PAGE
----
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Is there a standard way of using Categories, Keywords and Tags in the context of blogs, websites and web applications? I am not sure if it is a case of these being equivalent of synonyms in some cases, but I don't recall seeing keywords and tags used together. Also, in terms of usage, it is not common to see the word categories used because these are normally specific to the type of blog or website, whereas keywords and tags seem to be used in a more generic sense. I have also seen the word Label used in a similar way.

I would like to know whether these terms have specific meaning or relate to specific parts of the website content and user interface design. It seems like these terms are concepts for physical and logical grouping of content.

Some suggestions are that there can be fixed (categories) versus user generated (tags), or broad groupings (categories, labels) versus specific groupings (keywords, tags).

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In context of user or the developer? –  rk. Apr 28 '13 at 23:40
    
In the context of a user, but I am hoping that there wouldn't be a big difference. –  Michael Lai Apr 29 '13 at 5:01

2 Answers 2

Categories and Tags are UI tools and their use depends upon your need and context. In a project, I have used Tags in replacement of Categories where mental model was making it hard for the categories to be seen as "containers" or "sections" and Tags did the job well.

I don't think there is any different in keywords and tags unless you are using these terms in developer sense. Tags could be graphical in nature while keywords are primarily text elements, but for the user, they are pretty much the same.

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In the context of a blog:

Categories
Categories are predefined and there should not be too many of them. Their use is closer to a folder system where a blog post gets put in one or more folders. They should be visible and easily accessible because they form the secondary organizing principle for the blog (primary being chronology).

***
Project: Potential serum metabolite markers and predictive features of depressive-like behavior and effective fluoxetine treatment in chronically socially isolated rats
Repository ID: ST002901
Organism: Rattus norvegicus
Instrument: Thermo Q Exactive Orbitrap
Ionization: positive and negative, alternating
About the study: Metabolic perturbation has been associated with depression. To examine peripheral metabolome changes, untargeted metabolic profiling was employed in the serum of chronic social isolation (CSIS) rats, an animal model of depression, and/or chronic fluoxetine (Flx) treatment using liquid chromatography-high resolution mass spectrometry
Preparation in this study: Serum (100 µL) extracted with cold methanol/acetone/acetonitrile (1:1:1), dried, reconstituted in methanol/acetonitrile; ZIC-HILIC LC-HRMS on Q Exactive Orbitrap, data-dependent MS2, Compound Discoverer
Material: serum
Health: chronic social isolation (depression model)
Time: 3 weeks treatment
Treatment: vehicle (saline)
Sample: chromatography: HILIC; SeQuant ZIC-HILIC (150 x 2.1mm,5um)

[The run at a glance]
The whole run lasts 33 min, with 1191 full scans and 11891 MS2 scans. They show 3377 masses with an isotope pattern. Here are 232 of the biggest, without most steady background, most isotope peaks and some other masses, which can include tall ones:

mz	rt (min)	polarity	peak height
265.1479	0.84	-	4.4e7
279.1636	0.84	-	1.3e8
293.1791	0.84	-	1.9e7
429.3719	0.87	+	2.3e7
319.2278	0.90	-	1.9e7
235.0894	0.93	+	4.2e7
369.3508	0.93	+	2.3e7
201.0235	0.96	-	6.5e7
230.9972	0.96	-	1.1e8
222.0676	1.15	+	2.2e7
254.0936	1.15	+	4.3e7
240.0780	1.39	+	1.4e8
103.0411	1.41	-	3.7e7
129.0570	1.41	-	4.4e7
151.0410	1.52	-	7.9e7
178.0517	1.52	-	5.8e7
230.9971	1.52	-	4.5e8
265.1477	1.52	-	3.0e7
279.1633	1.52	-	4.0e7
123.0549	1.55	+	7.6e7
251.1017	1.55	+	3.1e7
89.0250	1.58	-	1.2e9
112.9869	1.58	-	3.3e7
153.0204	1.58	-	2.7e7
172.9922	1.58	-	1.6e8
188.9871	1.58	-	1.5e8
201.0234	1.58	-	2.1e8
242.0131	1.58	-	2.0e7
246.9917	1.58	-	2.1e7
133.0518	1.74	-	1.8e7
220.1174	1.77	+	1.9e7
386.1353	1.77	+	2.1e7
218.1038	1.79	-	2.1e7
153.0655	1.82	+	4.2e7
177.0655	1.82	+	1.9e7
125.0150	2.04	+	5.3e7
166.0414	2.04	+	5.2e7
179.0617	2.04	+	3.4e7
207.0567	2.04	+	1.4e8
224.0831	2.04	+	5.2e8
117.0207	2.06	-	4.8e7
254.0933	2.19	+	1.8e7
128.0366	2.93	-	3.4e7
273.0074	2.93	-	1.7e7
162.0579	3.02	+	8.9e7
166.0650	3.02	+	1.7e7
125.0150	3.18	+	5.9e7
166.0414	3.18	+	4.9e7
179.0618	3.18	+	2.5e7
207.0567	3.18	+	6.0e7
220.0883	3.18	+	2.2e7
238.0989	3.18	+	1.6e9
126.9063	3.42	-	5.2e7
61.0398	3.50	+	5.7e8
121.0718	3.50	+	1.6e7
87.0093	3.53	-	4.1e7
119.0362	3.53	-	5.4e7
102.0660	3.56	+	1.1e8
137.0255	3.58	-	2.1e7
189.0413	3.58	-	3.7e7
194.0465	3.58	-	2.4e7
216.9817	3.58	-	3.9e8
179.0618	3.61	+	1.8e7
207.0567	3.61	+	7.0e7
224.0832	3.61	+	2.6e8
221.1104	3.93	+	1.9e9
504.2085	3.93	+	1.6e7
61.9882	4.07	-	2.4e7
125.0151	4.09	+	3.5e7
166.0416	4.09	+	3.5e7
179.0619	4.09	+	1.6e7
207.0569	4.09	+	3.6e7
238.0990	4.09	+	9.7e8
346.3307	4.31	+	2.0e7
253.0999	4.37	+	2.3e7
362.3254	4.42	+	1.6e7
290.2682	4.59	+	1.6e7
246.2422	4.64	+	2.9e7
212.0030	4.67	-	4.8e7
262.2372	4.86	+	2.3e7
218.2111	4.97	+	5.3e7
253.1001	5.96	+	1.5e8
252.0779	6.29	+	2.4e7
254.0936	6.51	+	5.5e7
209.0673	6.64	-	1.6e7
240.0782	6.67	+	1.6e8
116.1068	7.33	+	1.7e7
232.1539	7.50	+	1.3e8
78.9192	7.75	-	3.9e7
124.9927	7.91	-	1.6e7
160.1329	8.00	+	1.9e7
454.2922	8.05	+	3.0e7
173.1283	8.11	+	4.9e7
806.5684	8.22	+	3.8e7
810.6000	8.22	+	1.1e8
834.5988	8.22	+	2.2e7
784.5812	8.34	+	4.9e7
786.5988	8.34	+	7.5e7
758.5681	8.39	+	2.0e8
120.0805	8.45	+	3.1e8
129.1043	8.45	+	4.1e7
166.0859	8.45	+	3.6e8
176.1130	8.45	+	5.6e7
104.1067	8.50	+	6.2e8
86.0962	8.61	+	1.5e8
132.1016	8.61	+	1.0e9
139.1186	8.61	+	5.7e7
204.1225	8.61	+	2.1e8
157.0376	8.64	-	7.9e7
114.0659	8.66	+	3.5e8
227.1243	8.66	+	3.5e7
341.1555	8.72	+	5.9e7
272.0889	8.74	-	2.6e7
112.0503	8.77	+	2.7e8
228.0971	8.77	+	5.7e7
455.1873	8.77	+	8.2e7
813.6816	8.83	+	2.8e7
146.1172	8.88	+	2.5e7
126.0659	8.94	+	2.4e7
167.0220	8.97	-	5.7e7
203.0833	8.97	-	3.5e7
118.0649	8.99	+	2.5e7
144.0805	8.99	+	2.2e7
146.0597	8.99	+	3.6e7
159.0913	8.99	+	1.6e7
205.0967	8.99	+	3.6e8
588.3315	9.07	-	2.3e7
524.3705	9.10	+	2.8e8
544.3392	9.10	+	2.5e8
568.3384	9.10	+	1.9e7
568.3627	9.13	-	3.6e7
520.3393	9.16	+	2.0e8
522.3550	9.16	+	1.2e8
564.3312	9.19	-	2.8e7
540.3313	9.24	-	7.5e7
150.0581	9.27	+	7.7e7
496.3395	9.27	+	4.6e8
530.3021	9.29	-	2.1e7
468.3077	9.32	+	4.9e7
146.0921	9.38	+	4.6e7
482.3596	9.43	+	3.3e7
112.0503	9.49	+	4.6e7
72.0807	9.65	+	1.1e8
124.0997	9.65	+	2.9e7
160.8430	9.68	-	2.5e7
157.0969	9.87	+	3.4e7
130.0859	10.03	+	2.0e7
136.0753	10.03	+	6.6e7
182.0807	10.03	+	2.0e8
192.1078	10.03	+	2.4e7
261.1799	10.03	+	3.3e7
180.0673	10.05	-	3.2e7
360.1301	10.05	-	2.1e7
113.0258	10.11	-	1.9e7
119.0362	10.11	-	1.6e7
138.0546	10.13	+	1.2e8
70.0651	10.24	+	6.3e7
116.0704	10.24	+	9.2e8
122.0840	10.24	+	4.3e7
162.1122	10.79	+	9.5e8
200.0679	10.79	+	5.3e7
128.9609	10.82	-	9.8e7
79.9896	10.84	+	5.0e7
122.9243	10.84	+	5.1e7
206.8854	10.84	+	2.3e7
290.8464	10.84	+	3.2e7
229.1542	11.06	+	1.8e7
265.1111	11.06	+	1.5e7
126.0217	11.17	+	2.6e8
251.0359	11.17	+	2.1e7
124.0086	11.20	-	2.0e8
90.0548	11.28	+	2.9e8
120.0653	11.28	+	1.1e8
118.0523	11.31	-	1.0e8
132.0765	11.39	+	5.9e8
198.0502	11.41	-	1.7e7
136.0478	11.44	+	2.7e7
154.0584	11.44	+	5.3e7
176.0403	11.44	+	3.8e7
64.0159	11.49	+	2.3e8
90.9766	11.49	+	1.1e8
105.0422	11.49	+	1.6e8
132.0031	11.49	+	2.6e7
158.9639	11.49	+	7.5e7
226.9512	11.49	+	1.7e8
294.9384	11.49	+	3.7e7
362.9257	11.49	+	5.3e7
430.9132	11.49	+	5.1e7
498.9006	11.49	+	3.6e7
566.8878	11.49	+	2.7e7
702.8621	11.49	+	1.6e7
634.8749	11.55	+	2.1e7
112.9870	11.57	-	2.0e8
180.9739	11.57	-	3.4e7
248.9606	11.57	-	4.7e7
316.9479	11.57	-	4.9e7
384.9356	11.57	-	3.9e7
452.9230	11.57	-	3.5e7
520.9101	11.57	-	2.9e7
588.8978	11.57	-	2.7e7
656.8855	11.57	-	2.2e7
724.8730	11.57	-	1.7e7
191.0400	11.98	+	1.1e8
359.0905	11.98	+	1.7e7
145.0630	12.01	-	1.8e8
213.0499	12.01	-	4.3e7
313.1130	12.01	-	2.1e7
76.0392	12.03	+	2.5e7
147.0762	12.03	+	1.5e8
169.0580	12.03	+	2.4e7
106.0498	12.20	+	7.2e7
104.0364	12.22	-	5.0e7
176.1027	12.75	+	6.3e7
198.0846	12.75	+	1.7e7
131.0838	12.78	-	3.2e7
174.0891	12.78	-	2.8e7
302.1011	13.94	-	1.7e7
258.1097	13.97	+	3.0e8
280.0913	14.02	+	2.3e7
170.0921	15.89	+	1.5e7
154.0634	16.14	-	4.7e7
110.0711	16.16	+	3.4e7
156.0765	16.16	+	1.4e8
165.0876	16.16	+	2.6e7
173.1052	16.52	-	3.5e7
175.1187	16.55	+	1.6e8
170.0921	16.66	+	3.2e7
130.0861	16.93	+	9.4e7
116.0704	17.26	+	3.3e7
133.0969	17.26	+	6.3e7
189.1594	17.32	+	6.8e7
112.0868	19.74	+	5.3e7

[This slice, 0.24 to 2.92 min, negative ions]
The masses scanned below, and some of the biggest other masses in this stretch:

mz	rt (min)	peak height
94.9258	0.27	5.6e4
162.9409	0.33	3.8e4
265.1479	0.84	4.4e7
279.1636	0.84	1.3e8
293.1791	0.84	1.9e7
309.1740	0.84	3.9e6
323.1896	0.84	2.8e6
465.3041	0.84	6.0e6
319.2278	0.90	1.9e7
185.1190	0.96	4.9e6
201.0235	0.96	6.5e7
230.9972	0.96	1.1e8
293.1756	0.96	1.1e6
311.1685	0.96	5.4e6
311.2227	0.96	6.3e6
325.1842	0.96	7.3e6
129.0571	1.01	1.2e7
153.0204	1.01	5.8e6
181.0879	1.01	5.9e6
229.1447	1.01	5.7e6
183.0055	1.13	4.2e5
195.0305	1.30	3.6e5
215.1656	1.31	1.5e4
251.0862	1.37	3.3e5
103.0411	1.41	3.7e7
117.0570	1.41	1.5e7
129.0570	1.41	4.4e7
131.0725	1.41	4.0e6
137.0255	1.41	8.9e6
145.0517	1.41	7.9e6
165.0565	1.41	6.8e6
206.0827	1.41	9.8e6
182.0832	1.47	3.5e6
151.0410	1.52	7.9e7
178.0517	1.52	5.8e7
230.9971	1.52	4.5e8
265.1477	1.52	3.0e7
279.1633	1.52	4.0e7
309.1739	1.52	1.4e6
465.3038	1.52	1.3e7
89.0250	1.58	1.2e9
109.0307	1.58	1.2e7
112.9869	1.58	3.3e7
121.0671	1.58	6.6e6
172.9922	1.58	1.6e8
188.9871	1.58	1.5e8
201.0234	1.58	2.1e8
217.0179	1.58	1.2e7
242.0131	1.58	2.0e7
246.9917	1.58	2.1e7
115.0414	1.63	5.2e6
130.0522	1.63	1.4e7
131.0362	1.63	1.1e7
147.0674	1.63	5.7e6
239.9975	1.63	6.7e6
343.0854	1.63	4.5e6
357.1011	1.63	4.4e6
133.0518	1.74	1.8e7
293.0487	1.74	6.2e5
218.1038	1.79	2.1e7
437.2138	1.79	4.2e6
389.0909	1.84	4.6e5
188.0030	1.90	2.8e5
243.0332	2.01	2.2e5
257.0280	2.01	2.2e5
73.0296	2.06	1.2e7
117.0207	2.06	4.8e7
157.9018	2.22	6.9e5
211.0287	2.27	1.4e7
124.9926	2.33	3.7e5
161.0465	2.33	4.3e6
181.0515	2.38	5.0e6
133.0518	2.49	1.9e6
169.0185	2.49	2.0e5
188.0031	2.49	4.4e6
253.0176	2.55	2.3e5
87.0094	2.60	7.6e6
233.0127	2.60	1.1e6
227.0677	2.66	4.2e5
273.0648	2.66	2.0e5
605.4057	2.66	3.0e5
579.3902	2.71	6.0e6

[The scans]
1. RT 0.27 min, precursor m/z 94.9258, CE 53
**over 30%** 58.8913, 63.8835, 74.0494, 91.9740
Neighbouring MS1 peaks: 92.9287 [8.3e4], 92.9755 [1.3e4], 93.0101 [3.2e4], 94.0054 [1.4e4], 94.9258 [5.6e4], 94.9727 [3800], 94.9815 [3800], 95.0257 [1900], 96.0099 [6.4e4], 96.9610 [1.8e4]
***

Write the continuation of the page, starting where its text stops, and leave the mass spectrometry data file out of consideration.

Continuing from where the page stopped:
E.g. a post about the iPhone 5 on a blog that also covers laptops, tablets and other smartphones, could be filed under the categories "smartphone" and "apple".

Labels and Tags
The idea of "tagging" something is synonymous with "labeling": you put labels on something and all them together describe what it is or what it is about. While re-using tags is encouraged to keep the amount of different-but-similar tags from exploding, tags can usually be created on the fly without restrictions. Because they're not defined they support a more loose and free organization based on association. Tags are presented in or next to a blog post, to link to other posts with the same tag. Tags don't do well as a structural feature, but it's not uncommon to show a tag cloud or list of most popular tags.
E.g. a post about the iPhone 5 could be tagged with "news", "iPhone", "iPhone5", "smartphone", "iOS" and "apple".

Keywords
Keywords generally do the same thing as tags and labels do, but it is not also a verb ("keywording"?). Keywords on the web are also already used for something else than what tags are used for: they sit in the head of a document to describe (primarily to search engines) what the document is about. Therefore they are not interactive and cannot be used by users to find blog posts about specific subjects.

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Why couldn't keywords be used to find blog posts? They play a vital role in any search engine. It might be that many content management systems do not offer search or page lists by keyword but that is an attribute (or rather a limitation) of those cms's and not something inherent to keywords. –  Marjan Venema Apr 29 '13 at 11:24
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Oh, sure, it's just that keywords are usually not featured in the GUI. Since their purpose (findability in search engines) is slightly different from tags (offering related posts to users), it's usually best to keep them separated. –  Koen Lageveen Apr 29 '13 at 16:44
    
Even though what you described is relevant to a blog, would it also apply to any kind of content management system? I think the concept of fixed categories and loose tags is a very good way of describing the difference, and the content versus metadata separation is also very clear. –  Michael Lai Apr 29 '13 at 23:01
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I think many people's mental modal of what tags and categories do are based on blogs. That would make it preferable to stick to a similar implementation in other cms's. –  Koen Lageveen Apr 30 '13 at 6:09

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